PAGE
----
Shall we then return to the synagogue at Nazareth, and listen to him, who spake" as never other man spake?” Alas! “the gracious words that proceeded out of his mouth” are no more to be heard, their sound has passed away, and there is no record of them preserved. Why has . the evangelist, who seems, from the particularity of his narrative, to have enjoyed the high happiness of hearing them himself, been so unkind to his readers as to refuse them a participation in the same privilege and pleasure? We must rebuke this curiosity or complaining question ; --the Holy Spirit, who guided the pens of the sacred writers, no doubt most wisely ordered what they should record, and what omit. If every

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thing had been written which our Saviour spoke in the course of his ministry, “ the world itself could not contain the books that should be written;"—the gospel would have been too large work for any one to possess, much more to read; -all the great benefits arising from its present portable size would have been lost ;-besides, you do not suppose that Christ preached new doctrines and precepts every day. claimed but one and the same faith and practice; -and although he may have varied the expressions from time to time, yet he must continually have taught the same truths in substance to different congregations ;-and we cannot doubt that all have been preserved and transmitted to us, which it is neccessary that we should know, that nothing has been omitted which is essential towards making us “wise unto salvation.”

And there is one thought, my brethren, which ought to occur to us, when we indulge the desire to hear more of the words of Christ. Have we sufficiently profited by those which we have already heard? Are we heartily thankful for them? Do we value them above gold and silver ? Are they truly precious to us? Do we constantly read them, and meditate on them day and night? Is his word our guide and our counsellor?” “a light unto our feet and a lantern unto our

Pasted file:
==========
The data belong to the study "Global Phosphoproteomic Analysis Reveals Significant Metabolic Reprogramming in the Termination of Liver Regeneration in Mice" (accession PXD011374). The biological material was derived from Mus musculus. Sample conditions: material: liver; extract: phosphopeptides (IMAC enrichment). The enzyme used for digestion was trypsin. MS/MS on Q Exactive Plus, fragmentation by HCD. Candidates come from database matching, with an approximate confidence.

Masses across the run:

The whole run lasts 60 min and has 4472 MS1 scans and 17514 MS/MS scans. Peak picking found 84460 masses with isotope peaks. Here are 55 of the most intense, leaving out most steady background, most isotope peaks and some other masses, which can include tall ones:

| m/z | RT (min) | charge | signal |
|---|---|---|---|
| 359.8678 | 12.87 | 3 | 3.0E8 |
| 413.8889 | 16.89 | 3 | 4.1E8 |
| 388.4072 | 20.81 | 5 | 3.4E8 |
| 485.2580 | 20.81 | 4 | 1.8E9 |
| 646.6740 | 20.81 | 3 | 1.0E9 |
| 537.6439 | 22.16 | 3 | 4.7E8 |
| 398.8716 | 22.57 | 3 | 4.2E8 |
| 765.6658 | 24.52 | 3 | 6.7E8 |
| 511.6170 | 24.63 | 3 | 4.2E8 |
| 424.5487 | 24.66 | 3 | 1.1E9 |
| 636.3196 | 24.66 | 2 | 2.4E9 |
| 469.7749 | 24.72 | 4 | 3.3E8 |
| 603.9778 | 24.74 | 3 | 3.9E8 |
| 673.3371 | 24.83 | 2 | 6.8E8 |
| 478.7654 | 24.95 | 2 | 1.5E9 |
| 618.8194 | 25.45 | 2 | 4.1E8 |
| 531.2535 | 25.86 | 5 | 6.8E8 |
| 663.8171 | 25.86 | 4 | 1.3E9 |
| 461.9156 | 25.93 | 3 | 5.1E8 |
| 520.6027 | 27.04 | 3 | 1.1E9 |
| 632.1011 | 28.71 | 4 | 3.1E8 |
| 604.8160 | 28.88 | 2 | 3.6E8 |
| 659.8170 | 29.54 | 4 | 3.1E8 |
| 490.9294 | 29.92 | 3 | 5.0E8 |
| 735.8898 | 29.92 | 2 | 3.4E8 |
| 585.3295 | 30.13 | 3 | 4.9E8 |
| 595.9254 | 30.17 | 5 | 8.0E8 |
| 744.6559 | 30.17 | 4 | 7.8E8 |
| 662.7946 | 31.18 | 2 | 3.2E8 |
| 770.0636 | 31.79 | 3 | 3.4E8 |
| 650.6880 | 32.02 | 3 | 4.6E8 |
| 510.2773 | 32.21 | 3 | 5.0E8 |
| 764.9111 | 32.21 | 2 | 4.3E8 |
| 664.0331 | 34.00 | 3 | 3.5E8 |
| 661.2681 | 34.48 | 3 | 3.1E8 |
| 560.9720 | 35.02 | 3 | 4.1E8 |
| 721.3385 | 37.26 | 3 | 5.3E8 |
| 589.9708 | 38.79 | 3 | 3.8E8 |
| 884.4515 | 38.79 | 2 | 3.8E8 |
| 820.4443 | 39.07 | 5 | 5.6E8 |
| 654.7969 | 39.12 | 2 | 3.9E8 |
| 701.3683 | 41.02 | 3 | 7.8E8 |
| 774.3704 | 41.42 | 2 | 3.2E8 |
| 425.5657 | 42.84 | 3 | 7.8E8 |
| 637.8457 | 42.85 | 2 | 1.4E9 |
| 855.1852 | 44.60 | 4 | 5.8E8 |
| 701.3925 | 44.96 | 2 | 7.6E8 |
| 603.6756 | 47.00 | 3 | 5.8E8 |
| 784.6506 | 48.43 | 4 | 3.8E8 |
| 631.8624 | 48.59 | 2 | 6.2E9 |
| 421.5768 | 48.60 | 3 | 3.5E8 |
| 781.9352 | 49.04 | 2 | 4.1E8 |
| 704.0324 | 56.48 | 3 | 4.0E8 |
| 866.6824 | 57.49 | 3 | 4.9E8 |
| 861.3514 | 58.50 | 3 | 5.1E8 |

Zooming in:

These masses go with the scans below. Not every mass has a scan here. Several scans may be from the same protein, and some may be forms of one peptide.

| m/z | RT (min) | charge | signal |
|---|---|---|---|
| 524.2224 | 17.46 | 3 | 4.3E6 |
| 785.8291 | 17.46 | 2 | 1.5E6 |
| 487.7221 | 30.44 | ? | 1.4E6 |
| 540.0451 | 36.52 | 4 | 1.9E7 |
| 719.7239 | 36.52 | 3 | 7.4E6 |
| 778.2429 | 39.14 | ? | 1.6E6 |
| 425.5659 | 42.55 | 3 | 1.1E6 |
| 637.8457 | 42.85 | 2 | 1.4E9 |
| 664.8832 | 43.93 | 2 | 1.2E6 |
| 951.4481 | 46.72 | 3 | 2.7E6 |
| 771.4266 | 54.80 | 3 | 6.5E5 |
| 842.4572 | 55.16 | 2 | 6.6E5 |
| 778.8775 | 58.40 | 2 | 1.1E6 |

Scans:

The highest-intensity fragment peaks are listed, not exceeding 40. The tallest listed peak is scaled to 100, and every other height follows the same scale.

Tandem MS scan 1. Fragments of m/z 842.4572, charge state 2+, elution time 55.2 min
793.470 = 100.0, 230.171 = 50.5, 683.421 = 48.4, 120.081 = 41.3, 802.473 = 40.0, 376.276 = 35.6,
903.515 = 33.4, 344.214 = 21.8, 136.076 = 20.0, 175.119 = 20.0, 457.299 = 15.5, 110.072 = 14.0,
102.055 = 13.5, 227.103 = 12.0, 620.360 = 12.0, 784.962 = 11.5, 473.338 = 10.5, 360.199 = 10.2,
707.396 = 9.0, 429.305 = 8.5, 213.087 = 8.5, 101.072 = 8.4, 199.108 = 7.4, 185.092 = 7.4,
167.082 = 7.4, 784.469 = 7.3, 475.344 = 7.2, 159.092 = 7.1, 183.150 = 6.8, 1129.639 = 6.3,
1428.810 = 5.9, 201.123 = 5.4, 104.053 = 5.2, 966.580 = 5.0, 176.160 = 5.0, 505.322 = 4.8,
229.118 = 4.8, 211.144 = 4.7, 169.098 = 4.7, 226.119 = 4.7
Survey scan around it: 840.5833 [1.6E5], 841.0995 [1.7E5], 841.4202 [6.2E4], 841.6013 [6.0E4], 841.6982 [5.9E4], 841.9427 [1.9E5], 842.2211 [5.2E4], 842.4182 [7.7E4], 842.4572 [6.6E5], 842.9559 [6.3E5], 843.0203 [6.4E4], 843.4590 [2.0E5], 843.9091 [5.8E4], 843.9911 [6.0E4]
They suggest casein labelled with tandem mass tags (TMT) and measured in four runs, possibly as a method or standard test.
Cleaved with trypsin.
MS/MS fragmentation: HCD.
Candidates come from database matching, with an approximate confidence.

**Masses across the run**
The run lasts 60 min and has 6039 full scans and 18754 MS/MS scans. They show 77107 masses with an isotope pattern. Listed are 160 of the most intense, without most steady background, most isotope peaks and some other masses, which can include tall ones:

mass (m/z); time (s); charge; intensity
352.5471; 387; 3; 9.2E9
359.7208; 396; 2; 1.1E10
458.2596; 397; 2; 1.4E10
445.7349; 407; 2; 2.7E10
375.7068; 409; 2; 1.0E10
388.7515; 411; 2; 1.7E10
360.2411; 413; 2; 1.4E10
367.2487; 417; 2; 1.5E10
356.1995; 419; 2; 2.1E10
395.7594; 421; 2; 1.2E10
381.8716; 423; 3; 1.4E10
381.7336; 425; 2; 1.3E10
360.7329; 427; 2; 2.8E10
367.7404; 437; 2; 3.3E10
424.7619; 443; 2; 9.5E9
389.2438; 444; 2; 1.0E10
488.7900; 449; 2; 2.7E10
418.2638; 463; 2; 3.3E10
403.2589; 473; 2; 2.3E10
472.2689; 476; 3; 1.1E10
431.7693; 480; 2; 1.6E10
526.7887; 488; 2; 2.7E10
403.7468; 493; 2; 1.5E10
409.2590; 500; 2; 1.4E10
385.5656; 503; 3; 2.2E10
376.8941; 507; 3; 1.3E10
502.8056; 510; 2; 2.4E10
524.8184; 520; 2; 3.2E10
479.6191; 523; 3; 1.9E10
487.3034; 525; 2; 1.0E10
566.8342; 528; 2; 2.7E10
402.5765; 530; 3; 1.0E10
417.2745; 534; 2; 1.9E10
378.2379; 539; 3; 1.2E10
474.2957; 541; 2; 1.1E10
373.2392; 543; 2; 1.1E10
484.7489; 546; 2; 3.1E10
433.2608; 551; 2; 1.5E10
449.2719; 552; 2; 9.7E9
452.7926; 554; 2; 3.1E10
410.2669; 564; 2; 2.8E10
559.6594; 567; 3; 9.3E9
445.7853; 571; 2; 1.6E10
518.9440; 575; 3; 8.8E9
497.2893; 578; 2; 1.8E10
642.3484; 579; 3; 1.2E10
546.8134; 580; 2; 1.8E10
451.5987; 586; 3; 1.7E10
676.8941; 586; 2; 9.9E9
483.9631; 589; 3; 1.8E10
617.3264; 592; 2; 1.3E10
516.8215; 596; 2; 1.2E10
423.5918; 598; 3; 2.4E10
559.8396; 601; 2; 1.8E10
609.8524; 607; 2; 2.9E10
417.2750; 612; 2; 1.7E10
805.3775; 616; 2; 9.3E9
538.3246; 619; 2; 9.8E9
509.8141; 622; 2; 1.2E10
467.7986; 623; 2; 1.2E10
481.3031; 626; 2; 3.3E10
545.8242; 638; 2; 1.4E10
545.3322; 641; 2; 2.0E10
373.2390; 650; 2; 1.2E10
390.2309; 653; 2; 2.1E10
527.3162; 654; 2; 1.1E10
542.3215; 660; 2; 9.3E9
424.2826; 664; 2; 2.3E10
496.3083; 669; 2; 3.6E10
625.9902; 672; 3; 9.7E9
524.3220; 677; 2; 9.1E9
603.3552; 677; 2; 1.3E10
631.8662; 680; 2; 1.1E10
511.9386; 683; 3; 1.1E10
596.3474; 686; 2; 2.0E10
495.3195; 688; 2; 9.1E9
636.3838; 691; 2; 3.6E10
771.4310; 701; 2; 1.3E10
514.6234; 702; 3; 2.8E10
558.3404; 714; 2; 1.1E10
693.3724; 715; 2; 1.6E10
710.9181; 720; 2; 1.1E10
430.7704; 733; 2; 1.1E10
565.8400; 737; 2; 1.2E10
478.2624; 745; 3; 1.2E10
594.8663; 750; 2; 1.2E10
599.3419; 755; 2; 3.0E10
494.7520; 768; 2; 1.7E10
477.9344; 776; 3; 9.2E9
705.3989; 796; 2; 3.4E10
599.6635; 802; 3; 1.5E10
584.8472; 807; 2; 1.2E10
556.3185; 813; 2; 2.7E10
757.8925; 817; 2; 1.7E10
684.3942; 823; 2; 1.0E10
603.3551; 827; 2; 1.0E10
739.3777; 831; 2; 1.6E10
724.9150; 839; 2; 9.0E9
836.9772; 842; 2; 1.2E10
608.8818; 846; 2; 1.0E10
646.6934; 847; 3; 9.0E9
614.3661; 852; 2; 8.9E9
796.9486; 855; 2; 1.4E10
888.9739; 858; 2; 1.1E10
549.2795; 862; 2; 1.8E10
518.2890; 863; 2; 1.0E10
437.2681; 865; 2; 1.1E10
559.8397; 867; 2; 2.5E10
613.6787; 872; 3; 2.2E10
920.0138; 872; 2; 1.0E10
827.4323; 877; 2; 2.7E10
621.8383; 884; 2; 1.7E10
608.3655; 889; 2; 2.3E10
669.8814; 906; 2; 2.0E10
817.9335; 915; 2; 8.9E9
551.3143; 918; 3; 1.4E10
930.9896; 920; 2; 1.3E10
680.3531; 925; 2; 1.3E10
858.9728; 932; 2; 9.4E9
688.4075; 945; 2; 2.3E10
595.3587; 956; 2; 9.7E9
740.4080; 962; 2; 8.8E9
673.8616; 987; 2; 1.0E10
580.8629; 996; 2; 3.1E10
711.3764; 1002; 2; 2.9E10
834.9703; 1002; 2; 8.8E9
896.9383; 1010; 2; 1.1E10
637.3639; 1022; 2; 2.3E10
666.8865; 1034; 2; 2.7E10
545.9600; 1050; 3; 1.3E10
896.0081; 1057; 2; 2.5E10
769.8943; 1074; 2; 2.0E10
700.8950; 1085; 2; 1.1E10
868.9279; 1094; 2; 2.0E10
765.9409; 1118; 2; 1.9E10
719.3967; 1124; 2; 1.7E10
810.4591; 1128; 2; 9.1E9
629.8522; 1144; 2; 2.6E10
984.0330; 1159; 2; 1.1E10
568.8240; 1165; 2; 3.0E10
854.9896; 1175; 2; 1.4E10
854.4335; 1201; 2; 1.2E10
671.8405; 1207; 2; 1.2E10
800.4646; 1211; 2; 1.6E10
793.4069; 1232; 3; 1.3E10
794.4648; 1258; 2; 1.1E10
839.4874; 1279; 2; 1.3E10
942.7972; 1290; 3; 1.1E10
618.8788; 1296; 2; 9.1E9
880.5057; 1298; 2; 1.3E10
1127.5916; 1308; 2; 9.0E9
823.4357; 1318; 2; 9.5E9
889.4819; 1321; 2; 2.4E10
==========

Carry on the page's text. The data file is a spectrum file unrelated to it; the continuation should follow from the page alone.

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paths ?” are we never offended at it? do we never forget it? do we never prefer our own wayward wills, and the evil maxims of the world before it? Let us be very careful that we value what we have and derive the full benefit from it, before we presume to ask for more ; let us take heed that we discharge our present obligations, before we desire to lay ourselves under an increased responsibility.

But although we must be contented without having the means of reading the divine discourse which Christ delivered to the people of Nazareth, yet we have the text and the first sentence of it, and these will furnish us with the clue by which we may understand what was the drift and

purport of the whole. The text is a most beautiful one ;-nothing can be more consoling and encouraging. “The Spirit of the Lord is upon me, be. cause he hath anointed me to preach the gospel to the poor, he hath sent me to heal the brokenhearted, to preach deliverance to the captives, and recovering of sight to the blind; to set at liberty them that are bruised, to preach the acceptable year of the Lord.” These in themselves are indeed “gracious words;” but “ of whom speaketh the prophet this ?--of himself, or of some other man?” The first sentence of the sermon will explain : “ This day is this scripture fulfilled in your ears.” Hereby Christ declared